“My name is Kim Han-sol, from North Korea, part of the Kim family,” said 21-year-old son of the slain Kim Jong-nam – half brother of North Korean leader Kim Jong-un.
This is the first time that Han-sol has appeared in public since his father’s assassination at an airport in Malaysia on February 13, using a highly toxic nerve agent. It was believed to have been organised by North Korean agents, an involvement which has been repeatedly denied by the regime.
“My father has been killed a few days ago. I’m currently with my mother and my sister. We are very grateful to...,” he says, before the audio is cut short. It’s not clear where Kim Han Sol is in the video or when it was shot, though he says his father was killed “a few days ago.”
The video was uploaded by Cheollima Civil Defense, an organisation claiming to help defectors. The statement on its website mentioned the governments of the Netherlands, China, the United States, and a fourth unnamed country in providing “emergency humanitarian assistance” to protect the family, and singled out the Dutch Ambassador to South Korea, AJA Embrechts for credit.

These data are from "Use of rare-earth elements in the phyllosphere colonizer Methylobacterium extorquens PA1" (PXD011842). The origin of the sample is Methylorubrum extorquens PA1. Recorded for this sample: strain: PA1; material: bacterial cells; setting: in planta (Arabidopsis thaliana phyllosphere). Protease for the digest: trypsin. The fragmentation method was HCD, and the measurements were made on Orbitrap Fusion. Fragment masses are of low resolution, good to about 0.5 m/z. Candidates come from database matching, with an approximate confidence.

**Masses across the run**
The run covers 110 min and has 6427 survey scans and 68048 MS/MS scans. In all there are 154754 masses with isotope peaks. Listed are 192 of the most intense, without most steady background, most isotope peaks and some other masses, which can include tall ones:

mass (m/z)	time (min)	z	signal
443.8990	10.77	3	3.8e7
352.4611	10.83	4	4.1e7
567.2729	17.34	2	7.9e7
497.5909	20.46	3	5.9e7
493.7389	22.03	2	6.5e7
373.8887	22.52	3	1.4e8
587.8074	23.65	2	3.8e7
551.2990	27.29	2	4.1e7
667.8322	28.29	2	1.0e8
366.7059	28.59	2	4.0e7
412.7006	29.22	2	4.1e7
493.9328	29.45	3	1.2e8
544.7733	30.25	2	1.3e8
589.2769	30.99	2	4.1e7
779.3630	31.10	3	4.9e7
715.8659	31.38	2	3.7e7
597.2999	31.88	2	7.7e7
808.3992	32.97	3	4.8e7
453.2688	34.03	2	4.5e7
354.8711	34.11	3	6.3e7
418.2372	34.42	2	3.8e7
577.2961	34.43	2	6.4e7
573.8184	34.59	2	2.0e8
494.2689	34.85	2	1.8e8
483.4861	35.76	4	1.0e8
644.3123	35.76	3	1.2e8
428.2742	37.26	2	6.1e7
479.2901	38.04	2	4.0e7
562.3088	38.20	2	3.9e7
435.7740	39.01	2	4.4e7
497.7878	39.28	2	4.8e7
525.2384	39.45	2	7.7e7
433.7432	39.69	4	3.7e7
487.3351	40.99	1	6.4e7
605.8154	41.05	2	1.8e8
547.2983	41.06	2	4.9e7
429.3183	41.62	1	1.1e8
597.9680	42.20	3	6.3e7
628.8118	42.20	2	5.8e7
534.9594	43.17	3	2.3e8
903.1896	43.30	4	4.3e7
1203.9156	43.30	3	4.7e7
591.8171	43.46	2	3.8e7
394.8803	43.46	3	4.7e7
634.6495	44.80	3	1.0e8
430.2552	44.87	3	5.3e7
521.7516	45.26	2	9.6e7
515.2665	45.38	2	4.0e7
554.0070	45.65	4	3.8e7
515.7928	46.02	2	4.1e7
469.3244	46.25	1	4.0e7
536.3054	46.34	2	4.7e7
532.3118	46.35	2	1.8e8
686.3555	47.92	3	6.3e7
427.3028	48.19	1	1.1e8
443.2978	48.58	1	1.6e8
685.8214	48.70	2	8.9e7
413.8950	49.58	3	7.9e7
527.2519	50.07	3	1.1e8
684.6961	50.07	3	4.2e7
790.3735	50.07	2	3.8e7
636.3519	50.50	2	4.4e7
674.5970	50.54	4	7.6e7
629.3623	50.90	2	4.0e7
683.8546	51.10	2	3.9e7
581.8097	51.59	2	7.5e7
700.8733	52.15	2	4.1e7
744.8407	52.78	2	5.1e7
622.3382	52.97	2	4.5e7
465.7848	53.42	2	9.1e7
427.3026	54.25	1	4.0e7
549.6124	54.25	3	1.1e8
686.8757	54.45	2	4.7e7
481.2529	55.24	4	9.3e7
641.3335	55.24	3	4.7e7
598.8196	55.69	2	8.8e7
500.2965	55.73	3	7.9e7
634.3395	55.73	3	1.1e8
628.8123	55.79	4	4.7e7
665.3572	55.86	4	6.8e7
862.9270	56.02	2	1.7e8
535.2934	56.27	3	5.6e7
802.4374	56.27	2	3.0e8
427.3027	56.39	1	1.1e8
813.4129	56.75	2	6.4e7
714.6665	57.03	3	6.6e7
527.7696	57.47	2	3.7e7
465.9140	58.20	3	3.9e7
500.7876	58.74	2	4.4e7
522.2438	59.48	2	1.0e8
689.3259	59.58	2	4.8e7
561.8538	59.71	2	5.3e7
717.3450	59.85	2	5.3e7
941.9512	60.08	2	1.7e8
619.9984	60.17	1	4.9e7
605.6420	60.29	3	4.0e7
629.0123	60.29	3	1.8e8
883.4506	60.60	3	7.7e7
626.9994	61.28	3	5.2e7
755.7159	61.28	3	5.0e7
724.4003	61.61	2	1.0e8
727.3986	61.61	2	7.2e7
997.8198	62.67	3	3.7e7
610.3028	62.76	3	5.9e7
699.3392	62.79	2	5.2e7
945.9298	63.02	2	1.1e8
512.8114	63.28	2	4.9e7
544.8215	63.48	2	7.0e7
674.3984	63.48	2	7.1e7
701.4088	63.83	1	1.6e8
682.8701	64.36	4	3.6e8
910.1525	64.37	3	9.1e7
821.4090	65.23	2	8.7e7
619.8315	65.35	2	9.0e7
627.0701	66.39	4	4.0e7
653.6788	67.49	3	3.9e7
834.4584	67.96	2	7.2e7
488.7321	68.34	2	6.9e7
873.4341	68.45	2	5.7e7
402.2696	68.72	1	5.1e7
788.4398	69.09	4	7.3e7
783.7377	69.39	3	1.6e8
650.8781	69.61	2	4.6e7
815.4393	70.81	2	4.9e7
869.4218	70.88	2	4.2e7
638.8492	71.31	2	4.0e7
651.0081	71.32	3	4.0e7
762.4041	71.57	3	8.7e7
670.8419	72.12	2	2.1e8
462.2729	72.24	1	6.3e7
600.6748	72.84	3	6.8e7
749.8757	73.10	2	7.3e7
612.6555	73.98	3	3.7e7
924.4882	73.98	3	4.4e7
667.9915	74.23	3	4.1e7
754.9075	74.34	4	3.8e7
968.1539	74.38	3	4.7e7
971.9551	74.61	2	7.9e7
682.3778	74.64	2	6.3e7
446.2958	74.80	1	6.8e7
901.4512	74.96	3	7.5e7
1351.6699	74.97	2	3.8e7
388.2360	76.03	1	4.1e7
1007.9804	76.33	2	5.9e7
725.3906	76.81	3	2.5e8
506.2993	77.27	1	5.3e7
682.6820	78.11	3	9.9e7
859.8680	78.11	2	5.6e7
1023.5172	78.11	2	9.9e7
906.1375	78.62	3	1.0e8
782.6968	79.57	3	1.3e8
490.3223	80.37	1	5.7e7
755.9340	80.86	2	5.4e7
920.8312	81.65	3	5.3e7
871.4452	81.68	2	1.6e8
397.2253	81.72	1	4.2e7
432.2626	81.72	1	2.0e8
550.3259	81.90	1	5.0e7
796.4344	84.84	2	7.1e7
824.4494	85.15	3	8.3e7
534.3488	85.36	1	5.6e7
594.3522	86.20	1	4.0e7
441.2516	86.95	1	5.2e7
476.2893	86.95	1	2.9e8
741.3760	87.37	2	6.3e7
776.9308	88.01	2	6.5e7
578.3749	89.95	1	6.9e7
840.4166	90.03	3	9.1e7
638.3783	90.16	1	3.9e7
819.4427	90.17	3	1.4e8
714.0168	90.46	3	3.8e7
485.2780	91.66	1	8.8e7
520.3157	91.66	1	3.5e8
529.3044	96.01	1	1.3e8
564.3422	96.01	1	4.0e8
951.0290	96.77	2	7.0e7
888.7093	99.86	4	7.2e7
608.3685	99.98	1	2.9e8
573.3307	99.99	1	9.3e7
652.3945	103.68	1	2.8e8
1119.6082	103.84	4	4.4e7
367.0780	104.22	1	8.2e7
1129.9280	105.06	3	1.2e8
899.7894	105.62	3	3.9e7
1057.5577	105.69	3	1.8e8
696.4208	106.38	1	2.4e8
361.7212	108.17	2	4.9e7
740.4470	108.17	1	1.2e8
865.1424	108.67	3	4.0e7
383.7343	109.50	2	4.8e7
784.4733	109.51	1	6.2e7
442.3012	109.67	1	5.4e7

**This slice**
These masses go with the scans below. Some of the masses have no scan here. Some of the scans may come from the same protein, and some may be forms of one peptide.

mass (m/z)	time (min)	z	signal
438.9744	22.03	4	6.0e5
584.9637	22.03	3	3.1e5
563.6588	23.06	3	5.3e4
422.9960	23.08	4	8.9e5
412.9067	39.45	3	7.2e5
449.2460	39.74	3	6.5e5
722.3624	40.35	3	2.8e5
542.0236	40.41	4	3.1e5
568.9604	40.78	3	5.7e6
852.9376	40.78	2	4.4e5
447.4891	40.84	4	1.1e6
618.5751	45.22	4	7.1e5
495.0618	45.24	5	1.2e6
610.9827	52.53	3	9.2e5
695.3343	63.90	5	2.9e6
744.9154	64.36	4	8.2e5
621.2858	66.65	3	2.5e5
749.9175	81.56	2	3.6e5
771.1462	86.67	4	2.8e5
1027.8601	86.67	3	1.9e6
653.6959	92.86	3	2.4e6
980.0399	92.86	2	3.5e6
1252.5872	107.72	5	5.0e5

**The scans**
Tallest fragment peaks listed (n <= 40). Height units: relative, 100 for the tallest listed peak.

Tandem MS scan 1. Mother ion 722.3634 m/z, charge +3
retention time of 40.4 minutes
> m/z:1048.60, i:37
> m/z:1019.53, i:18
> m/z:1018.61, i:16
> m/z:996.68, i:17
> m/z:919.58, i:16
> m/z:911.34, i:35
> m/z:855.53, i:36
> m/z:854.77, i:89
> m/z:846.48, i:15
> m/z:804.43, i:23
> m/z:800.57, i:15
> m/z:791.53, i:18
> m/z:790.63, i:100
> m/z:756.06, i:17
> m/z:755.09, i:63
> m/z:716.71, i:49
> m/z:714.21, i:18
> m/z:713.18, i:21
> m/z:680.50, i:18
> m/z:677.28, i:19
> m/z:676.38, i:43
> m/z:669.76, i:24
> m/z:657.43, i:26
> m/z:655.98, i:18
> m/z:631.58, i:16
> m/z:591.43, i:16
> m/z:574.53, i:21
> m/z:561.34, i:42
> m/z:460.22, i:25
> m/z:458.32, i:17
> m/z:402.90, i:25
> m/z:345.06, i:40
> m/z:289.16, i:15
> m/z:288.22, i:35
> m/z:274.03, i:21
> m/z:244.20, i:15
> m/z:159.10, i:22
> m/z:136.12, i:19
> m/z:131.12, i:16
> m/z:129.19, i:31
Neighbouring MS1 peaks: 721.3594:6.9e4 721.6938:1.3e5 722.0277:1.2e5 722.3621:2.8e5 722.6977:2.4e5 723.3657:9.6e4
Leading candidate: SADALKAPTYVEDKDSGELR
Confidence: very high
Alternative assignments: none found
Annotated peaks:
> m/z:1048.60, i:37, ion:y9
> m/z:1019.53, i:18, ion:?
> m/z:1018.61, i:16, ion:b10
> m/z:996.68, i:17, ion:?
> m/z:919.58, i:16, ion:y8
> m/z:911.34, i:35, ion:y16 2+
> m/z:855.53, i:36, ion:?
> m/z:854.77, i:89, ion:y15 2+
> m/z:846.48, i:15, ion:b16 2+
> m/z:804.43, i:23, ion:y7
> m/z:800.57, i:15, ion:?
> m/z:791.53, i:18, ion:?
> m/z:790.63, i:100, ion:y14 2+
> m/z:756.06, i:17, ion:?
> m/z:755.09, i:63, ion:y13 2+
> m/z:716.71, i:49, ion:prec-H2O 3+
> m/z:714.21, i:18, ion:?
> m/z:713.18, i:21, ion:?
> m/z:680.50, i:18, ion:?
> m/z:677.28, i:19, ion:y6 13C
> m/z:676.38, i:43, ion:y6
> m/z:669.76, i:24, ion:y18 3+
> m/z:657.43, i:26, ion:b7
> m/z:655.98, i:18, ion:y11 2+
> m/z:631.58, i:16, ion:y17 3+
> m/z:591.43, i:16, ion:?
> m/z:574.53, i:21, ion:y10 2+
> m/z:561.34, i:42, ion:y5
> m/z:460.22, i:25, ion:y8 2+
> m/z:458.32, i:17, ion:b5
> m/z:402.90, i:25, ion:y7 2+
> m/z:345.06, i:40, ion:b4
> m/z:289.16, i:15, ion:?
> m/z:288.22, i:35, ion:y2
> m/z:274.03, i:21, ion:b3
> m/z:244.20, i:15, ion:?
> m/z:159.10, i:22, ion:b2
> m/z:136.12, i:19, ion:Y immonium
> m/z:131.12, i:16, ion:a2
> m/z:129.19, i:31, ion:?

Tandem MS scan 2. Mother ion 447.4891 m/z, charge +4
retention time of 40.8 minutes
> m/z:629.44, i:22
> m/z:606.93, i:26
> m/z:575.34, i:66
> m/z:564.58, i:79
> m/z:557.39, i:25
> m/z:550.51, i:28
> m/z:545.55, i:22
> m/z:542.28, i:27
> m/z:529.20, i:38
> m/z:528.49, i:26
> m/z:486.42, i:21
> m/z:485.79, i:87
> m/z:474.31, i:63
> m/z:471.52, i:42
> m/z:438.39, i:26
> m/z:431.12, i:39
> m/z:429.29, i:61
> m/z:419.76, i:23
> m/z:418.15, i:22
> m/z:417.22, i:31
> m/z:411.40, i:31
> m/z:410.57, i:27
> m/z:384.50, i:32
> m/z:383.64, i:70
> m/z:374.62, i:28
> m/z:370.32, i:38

None of the embassies has commented on it.
In the 38-second video, Han-sol shows his North Korean passport as proof of his identity, but the particulars are blacked out. Kim Han Sol’s identity was verified to CNN by a South Korean National Intelligence Service spokesman.
The release of the video adds a twist to the killing as no immediate member of Kim Jong-nam’s family has come forward to claim his body. Malaysian authorities have refused to release it without DNA from the Kim family.
Meanwhile, North Korea has demanded the release of the body for a “forced” autopsy.
Kim Han-sol, born in Pyongyang, went into exile with his family in Macau, a Chinese enclave, and has studied in Bosnia and France.
In 2012, he gave an interview (videos below) at the age of 17 to former United Nations Under-Secretary General Elisabeth Rehn, then the president of the school he studied in. “I have always dreamed one day I will go back and make things better – make it easier for all the people there,” he had said.